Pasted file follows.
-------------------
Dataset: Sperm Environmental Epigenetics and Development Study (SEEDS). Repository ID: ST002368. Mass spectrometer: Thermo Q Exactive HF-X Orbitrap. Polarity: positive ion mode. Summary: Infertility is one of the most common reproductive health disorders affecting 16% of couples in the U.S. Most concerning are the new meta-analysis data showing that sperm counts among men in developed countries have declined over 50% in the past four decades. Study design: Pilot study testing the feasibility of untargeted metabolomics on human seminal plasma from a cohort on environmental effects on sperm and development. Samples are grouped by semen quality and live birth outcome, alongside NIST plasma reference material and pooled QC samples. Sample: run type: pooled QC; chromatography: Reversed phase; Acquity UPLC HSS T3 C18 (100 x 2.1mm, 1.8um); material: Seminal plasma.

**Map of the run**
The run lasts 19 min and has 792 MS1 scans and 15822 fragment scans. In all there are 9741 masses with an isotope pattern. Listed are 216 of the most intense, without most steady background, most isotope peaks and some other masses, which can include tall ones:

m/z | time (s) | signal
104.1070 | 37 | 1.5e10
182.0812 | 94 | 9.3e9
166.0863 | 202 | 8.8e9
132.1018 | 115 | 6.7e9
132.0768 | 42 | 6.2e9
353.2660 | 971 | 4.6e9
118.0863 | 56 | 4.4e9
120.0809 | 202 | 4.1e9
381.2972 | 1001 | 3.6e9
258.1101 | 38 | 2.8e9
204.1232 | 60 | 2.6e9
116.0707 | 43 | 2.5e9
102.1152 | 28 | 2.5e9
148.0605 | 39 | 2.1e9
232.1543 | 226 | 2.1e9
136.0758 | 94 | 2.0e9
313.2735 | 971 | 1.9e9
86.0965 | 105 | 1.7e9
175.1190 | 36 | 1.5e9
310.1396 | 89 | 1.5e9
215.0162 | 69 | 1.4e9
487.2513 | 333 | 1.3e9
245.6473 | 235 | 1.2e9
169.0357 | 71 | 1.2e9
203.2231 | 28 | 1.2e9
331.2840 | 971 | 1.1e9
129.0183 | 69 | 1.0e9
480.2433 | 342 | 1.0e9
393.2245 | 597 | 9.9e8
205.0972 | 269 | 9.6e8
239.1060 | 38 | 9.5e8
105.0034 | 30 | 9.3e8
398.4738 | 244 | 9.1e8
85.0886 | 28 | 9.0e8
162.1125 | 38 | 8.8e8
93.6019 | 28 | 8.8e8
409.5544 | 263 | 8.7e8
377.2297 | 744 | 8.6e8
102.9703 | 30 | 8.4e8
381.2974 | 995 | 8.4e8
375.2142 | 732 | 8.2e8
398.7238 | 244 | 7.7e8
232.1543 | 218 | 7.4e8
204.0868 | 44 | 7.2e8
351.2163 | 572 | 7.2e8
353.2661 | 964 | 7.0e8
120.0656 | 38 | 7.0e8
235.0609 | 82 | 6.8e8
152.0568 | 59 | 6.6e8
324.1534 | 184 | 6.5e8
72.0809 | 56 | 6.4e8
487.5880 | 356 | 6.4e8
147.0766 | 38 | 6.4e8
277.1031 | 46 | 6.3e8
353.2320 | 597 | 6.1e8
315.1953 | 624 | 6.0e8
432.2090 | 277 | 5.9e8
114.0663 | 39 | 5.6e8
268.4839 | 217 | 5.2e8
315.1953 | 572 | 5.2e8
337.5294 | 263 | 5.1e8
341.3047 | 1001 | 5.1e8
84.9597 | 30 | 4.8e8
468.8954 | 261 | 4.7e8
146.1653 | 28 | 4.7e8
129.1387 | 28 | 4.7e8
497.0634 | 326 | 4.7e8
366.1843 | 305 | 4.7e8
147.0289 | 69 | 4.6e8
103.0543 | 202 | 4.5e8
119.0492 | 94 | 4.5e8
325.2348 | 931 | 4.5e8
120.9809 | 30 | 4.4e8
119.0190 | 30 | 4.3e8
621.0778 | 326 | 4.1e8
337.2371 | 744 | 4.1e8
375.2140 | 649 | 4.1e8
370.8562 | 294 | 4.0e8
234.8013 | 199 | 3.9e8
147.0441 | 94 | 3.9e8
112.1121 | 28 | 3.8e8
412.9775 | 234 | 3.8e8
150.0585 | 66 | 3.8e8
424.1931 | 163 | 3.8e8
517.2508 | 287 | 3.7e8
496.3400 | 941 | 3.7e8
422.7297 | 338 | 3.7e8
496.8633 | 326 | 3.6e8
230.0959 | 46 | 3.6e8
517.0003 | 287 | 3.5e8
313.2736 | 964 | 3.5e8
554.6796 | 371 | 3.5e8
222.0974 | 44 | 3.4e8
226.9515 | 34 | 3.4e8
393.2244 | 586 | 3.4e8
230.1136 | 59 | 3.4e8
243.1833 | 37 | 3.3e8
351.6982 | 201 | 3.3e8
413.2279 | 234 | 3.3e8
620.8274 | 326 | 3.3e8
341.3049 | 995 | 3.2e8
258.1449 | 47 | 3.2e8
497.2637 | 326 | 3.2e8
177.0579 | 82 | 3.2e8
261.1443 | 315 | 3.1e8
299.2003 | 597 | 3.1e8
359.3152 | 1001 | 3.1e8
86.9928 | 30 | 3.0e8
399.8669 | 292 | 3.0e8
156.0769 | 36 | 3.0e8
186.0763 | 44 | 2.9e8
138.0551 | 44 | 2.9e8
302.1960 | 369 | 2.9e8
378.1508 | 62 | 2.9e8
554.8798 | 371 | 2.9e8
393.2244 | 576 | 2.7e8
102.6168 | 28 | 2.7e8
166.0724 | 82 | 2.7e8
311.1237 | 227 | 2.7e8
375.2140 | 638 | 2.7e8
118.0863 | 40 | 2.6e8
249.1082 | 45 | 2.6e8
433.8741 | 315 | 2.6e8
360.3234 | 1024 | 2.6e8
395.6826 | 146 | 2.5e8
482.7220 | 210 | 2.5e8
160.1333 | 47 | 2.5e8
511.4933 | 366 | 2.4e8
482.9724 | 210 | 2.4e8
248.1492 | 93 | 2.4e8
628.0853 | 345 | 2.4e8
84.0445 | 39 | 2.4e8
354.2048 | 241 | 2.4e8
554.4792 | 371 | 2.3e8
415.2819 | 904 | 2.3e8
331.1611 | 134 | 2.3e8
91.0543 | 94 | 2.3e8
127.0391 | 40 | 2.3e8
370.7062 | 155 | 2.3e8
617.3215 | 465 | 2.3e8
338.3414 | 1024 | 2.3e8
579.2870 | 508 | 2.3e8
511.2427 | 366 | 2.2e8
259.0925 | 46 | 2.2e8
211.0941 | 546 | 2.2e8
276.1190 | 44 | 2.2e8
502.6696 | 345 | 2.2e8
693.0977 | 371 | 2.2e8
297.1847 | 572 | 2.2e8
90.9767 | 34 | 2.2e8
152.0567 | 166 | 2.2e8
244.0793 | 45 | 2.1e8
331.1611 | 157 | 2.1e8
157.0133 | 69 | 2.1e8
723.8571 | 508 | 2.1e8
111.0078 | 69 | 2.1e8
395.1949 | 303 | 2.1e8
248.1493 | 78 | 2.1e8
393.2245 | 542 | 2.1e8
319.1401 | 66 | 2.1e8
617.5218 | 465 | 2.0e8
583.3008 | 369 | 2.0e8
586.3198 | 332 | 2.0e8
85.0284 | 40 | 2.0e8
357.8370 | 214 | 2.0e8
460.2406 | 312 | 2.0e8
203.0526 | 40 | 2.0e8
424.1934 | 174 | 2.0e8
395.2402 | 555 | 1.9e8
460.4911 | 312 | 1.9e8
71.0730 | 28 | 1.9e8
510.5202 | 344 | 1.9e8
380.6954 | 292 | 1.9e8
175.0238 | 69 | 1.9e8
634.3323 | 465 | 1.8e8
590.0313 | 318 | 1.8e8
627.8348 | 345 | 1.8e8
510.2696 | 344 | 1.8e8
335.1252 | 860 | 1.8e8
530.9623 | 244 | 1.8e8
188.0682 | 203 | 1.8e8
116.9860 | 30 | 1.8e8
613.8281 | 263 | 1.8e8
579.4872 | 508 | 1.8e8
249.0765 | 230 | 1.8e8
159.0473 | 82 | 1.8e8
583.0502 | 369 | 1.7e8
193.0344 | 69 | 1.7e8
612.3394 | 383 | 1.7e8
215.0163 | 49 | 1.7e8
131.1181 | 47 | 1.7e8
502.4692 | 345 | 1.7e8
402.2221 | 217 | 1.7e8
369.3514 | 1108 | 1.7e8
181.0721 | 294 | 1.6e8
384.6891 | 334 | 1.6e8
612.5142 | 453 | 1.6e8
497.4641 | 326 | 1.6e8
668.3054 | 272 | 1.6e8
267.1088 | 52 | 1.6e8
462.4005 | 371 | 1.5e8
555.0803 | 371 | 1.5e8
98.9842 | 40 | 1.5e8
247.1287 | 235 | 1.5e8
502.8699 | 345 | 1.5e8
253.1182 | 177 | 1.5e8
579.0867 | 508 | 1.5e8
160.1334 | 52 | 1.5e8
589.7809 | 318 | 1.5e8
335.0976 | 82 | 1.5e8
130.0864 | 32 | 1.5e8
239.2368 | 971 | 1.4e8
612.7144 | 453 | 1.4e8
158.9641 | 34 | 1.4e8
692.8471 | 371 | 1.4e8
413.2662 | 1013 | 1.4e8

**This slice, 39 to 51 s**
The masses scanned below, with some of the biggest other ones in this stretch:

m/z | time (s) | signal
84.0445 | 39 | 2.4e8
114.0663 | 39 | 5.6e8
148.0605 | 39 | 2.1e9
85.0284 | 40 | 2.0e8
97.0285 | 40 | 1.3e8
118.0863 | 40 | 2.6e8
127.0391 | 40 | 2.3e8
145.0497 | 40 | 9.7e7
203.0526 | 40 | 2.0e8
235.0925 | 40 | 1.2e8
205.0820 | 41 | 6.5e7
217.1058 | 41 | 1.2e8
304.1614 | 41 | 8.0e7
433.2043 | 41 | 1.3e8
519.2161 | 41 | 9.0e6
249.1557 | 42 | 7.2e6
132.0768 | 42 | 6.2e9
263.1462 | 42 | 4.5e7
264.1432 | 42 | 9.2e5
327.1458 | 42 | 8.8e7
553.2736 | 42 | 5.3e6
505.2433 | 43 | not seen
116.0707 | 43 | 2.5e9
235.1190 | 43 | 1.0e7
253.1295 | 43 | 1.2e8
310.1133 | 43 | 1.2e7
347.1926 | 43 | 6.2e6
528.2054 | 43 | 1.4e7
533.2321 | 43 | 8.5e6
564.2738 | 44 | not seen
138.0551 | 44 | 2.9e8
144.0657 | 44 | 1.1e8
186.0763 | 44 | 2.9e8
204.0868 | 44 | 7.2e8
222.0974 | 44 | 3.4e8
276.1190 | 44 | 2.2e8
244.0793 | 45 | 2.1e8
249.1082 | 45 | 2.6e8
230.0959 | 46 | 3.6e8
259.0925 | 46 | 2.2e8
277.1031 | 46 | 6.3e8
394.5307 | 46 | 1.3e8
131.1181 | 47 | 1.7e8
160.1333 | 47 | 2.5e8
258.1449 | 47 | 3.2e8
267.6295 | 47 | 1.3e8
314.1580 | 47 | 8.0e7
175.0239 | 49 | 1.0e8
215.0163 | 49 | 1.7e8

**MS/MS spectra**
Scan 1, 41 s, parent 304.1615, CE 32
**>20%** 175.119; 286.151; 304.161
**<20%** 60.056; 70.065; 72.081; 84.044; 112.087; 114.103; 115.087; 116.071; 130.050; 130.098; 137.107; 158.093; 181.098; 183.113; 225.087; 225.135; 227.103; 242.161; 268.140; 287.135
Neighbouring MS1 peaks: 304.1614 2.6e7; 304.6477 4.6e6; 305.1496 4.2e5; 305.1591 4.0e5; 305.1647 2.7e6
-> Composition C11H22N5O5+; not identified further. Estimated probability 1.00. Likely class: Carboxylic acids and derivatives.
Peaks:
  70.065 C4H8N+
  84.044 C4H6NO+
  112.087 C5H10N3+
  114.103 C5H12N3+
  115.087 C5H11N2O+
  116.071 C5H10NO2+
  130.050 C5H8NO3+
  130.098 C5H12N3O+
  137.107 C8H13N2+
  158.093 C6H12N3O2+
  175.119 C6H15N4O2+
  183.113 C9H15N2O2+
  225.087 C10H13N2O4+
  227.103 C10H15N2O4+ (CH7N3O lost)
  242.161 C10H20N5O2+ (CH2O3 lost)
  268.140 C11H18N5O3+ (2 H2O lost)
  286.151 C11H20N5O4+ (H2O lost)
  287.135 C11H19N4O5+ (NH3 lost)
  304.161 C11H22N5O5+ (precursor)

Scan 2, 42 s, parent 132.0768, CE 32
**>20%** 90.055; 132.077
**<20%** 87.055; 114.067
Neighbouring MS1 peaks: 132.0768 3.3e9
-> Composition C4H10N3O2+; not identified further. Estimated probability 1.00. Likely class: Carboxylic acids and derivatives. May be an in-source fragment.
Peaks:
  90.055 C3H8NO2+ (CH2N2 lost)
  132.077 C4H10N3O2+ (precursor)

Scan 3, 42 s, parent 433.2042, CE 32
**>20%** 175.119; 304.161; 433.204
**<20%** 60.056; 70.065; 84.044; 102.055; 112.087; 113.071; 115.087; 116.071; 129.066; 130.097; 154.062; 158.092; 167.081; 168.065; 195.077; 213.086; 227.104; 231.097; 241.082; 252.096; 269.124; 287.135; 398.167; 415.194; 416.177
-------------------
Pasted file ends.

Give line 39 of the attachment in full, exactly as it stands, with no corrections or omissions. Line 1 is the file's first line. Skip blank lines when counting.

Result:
162.1125 | 38 | 8.8e8